When Congress adopted the Public Broadcasting Act 40 years go, it put its contribution to public TV and radio into the hands of the nonprofit Corporation for Public Broadcasting with a structural characteristic and two mandates that have caused conflict and inertia ever since. The law has the President nominate the CPB Board and the Senate confirm the CPB Board. Rather than keeping political appointees off the board, it splits them almost equally. The majority are chosen by the White House from its own party and the minority of board members named, in practice, by Senate leaders of the other party. The appointment has become a mid-level plum for political appointees.
The bad news: Public radio is a small part of a rapidly expanding nonprofit sector. Competition with other nonprofits for mind-share and donor support will intensify. Moreover, public radio lacks the financial transparency that donors increasingly expect.
Fundraisers got an outsiders’ view of pubradio from a former insider at the Public Radio Development and Marketing Conference, July 10 , in Snowbird, Utah. This article is adapted from remarks by longtime public broadcaster Robert G. Ottenhoff, president of GuideStar, a leading source of information for monitoring the performance of nonprofits of all kinds. Ottenhoff founded Newark’s WBGO-FM, served as executive director of the New Jersey Public Broadcasting Authority and then became chief operating officer of PBS. I was asked to come here today and give you an outsider’s perspective on public radio. I’m an avid listener of public radio.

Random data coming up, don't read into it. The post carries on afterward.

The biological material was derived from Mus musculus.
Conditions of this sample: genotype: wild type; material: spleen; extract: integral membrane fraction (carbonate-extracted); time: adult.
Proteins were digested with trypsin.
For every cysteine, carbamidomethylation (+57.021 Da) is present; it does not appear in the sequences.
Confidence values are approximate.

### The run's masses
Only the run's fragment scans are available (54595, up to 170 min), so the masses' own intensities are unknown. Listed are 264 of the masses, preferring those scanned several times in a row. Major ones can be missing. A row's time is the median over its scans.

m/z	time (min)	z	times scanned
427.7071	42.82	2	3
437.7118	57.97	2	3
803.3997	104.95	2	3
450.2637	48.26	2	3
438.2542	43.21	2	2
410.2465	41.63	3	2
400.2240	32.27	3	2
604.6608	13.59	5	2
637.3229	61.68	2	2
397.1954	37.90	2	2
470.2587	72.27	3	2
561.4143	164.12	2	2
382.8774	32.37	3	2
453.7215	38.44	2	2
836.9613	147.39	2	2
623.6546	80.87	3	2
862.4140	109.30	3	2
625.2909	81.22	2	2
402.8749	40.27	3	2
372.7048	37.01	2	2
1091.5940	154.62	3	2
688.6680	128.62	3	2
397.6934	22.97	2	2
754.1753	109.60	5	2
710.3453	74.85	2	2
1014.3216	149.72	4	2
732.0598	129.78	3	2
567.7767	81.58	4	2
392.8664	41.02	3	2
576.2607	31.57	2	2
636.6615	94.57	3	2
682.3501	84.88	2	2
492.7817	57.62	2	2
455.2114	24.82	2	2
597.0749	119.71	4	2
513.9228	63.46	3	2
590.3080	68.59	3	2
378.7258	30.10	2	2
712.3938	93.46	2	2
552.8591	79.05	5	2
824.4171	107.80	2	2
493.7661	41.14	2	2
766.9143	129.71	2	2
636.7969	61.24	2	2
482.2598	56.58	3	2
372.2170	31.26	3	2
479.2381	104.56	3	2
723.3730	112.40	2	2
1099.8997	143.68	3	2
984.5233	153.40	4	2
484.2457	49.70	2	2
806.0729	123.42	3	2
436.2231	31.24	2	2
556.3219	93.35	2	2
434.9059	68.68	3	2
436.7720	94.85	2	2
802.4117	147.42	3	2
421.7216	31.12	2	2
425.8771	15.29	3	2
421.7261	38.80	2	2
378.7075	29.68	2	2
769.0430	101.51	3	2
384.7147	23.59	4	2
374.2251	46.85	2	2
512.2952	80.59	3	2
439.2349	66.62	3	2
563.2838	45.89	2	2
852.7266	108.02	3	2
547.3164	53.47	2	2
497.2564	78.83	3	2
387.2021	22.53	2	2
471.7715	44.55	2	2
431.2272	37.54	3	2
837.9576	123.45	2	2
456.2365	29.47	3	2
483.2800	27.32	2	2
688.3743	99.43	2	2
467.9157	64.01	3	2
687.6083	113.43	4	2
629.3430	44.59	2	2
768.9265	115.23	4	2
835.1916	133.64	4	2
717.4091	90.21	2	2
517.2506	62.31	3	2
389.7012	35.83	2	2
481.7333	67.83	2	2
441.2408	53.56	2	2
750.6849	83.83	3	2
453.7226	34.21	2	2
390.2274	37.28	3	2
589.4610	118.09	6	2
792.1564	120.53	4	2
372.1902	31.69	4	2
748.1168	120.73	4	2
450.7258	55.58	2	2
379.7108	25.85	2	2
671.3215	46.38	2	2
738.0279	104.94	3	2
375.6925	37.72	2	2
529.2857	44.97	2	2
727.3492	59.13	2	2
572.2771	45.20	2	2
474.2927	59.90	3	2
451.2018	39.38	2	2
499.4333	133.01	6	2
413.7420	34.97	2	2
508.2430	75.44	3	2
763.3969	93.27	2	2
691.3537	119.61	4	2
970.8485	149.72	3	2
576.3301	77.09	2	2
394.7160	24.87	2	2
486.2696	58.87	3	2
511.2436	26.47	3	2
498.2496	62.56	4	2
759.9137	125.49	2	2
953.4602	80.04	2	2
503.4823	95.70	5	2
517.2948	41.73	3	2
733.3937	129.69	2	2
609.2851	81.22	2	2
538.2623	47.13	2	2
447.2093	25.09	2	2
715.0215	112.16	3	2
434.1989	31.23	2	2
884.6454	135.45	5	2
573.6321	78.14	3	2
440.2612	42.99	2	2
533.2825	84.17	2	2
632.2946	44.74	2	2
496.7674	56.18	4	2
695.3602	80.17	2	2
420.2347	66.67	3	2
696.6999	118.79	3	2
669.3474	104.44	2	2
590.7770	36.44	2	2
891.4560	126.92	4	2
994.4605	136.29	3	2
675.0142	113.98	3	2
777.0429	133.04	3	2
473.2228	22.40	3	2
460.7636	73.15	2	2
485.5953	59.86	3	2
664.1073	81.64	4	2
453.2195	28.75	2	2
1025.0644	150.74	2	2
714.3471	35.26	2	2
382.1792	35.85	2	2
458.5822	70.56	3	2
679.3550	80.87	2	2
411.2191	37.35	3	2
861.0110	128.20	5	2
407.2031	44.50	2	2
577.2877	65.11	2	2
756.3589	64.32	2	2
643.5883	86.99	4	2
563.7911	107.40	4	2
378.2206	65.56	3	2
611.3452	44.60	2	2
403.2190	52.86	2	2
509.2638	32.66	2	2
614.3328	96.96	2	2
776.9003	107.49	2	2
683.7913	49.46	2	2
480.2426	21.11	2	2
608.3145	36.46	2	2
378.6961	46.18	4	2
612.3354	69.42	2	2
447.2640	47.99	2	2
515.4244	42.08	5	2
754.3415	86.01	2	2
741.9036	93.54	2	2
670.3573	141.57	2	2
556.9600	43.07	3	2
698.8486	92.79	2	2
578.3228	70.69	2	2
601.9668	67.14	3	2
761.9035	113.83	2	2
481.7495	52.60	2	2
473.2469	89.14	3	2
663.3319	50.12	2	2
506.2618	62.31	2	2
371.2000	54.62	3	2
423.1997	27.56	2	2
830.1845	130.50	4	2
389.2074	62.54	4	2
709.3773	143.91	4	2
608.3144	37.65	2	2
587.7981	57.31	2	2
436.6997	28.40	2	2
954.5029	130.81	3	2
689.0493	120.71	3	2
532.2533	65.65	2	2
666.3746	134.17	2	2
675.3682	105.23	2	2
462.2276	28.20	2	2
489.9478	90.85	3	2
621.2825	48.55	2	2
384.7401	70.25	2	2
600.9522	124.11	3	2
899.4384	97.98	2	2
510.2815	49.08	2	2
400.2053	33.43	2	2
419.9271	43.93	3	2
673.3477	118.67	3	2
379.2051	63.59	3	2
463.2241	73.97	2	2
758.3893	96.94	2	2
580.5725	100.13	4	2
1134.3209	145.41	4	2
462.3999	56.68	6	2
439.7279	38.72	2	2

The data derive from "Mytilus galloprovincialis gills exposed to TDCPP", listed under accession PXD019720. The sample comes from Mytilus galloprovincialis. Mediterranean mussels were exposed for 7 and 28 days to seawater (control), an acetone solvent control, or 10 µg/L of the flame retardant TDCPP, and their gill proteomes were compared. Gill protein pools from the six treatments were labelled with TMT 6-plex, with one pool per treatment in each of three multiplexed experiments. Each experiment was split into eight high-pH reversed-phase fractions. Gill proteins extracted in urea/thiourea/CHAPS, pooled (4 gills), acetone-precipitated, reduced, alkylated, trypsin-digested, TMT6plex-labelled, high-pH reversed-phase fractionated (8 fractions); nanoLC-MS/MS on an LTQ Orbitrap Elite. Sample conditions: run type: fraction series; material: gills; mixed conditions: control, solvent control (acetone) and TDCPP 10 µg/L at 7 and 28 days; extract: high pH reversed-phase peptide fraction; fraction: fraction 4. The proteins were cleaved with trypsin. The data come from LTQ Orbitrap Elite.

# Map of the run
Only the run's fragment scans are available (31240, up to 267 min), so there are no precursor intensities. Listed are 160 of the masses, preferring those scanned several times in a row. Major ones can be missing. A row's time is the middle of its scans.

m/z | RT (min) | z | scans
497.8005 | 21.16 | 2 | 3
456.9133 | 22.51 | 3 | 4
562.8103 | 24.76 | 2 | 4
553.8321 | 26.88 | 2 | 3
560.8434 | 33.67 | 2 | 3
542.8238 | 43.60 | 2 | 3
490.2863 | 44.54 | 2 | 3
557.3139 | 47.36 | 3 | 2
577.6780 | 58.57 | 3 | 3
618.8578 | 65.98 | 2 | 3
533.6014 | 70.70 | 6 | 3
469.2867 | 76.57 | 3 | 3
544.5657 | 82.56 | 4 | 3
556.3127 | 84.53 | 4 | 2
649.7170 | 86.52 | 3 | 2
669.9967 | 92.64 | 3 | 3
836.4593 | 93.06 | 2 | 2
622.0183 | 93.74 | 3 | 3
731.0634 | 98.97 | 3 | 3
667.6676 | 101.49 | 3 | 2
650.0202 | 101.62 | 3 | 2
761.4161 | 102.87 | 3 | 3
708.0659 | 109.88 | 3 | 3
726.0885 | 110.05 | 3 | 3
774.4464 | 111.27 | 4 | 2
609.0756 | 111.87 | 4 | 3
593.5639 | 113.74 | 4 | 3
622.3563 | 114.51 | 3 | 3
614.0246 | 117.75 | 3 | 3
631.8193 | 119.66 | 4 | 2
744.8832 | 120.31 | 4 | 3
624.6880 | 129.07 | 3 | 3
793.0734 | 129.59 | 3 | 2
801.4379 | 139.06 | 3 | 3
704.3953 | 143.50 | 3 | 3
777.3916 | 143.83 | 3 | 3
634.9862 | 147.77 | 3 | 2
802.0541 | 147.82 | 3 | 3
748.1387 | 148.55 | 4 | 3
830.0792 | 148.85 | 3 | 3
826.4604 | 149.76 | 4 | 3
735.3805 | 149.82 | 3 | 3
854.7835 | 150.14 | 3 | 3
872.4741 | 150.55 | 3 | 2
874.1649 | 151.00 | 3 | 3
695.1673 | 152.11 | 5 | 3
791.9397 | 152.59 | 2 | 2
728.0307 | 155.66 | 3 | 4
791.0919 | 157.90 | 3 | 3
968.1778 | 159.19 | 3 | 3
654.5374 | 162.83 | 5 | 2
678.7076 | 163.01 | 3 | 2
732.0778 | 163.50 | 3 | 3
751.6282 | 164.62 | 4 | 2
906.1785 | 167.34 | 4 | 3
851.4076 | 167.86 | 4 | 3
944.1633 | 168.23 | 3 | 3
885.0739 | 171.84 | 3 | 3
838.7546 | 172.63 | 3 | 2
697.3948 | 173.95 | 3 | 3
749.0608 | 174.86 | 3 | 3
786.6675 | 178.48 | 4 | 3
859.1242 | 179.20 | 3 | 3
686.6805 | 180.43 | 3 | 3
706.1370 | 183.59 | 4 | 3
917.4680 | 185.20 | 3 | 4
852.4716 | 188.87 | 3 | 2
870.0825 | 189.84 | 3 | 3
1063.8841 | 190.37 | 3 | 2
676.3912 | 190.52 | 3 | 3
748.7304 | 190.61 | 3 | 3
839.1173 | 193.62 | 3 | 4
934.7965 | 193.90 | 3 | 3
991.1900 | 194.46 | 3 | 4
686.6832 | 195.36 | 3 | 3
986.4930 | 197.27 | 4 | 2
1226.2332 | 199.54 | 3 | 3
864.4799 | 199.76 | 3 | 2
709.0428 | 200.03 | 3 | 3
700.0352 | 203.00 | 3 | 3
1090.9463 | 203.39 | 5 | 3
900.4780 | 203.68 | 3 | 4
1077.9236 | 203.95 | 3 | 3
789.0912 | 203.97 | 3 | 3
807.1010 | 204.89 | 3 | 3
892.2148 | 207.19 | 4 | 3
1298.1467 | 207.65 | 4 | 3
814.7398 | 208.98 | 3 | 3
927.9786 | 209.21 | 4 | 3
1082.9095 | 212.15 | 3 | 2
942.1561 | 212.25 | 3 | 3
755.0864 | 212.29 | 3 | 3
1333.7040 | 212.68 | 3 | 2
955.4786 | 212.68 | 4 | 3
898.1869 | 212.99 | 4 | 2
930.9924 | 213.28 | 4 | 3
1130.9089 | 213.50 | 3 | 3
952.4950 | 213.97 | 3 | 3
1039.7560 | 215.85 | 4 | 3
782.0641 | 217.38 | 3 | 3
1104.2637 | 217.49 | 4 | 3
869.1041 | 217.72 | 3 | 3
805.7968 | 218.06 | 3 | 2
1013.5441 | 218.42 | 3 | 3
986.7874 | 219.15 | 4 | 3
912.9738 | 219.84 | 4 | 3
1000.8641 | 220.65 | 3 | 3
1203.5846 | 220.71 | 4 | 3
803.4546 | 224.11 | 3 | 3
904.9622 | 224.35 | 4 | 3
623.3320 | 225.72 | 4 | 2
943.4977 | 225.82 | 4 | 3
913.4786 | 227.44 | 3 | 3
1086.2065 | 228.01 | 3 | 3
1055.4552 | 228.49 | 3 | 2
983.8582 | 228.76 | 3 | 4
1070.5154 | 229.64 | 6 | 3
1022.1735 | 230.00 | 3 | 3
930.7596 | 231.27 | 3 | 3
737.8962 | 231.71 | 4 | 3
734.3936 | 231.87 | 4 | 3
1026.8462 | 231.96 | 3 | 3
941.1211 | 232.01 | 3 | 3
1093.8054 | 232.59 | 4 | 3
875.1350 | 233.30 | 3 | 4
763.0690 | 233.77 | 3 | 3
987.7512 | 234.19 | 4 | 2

CPB from its start had always had responsibility for ensuring “objectivity and balance” in programming that it funded, but on June 2, 1992, the U.S. Senate amended the House bill that included CPB’s reauthorization (H.R. 2977) to add related responsibilities. Amendments were accepted by the House and signed by the President in August. Text below is from the act as signed by the President. Objectivity and Balance Policy, Procedures and Report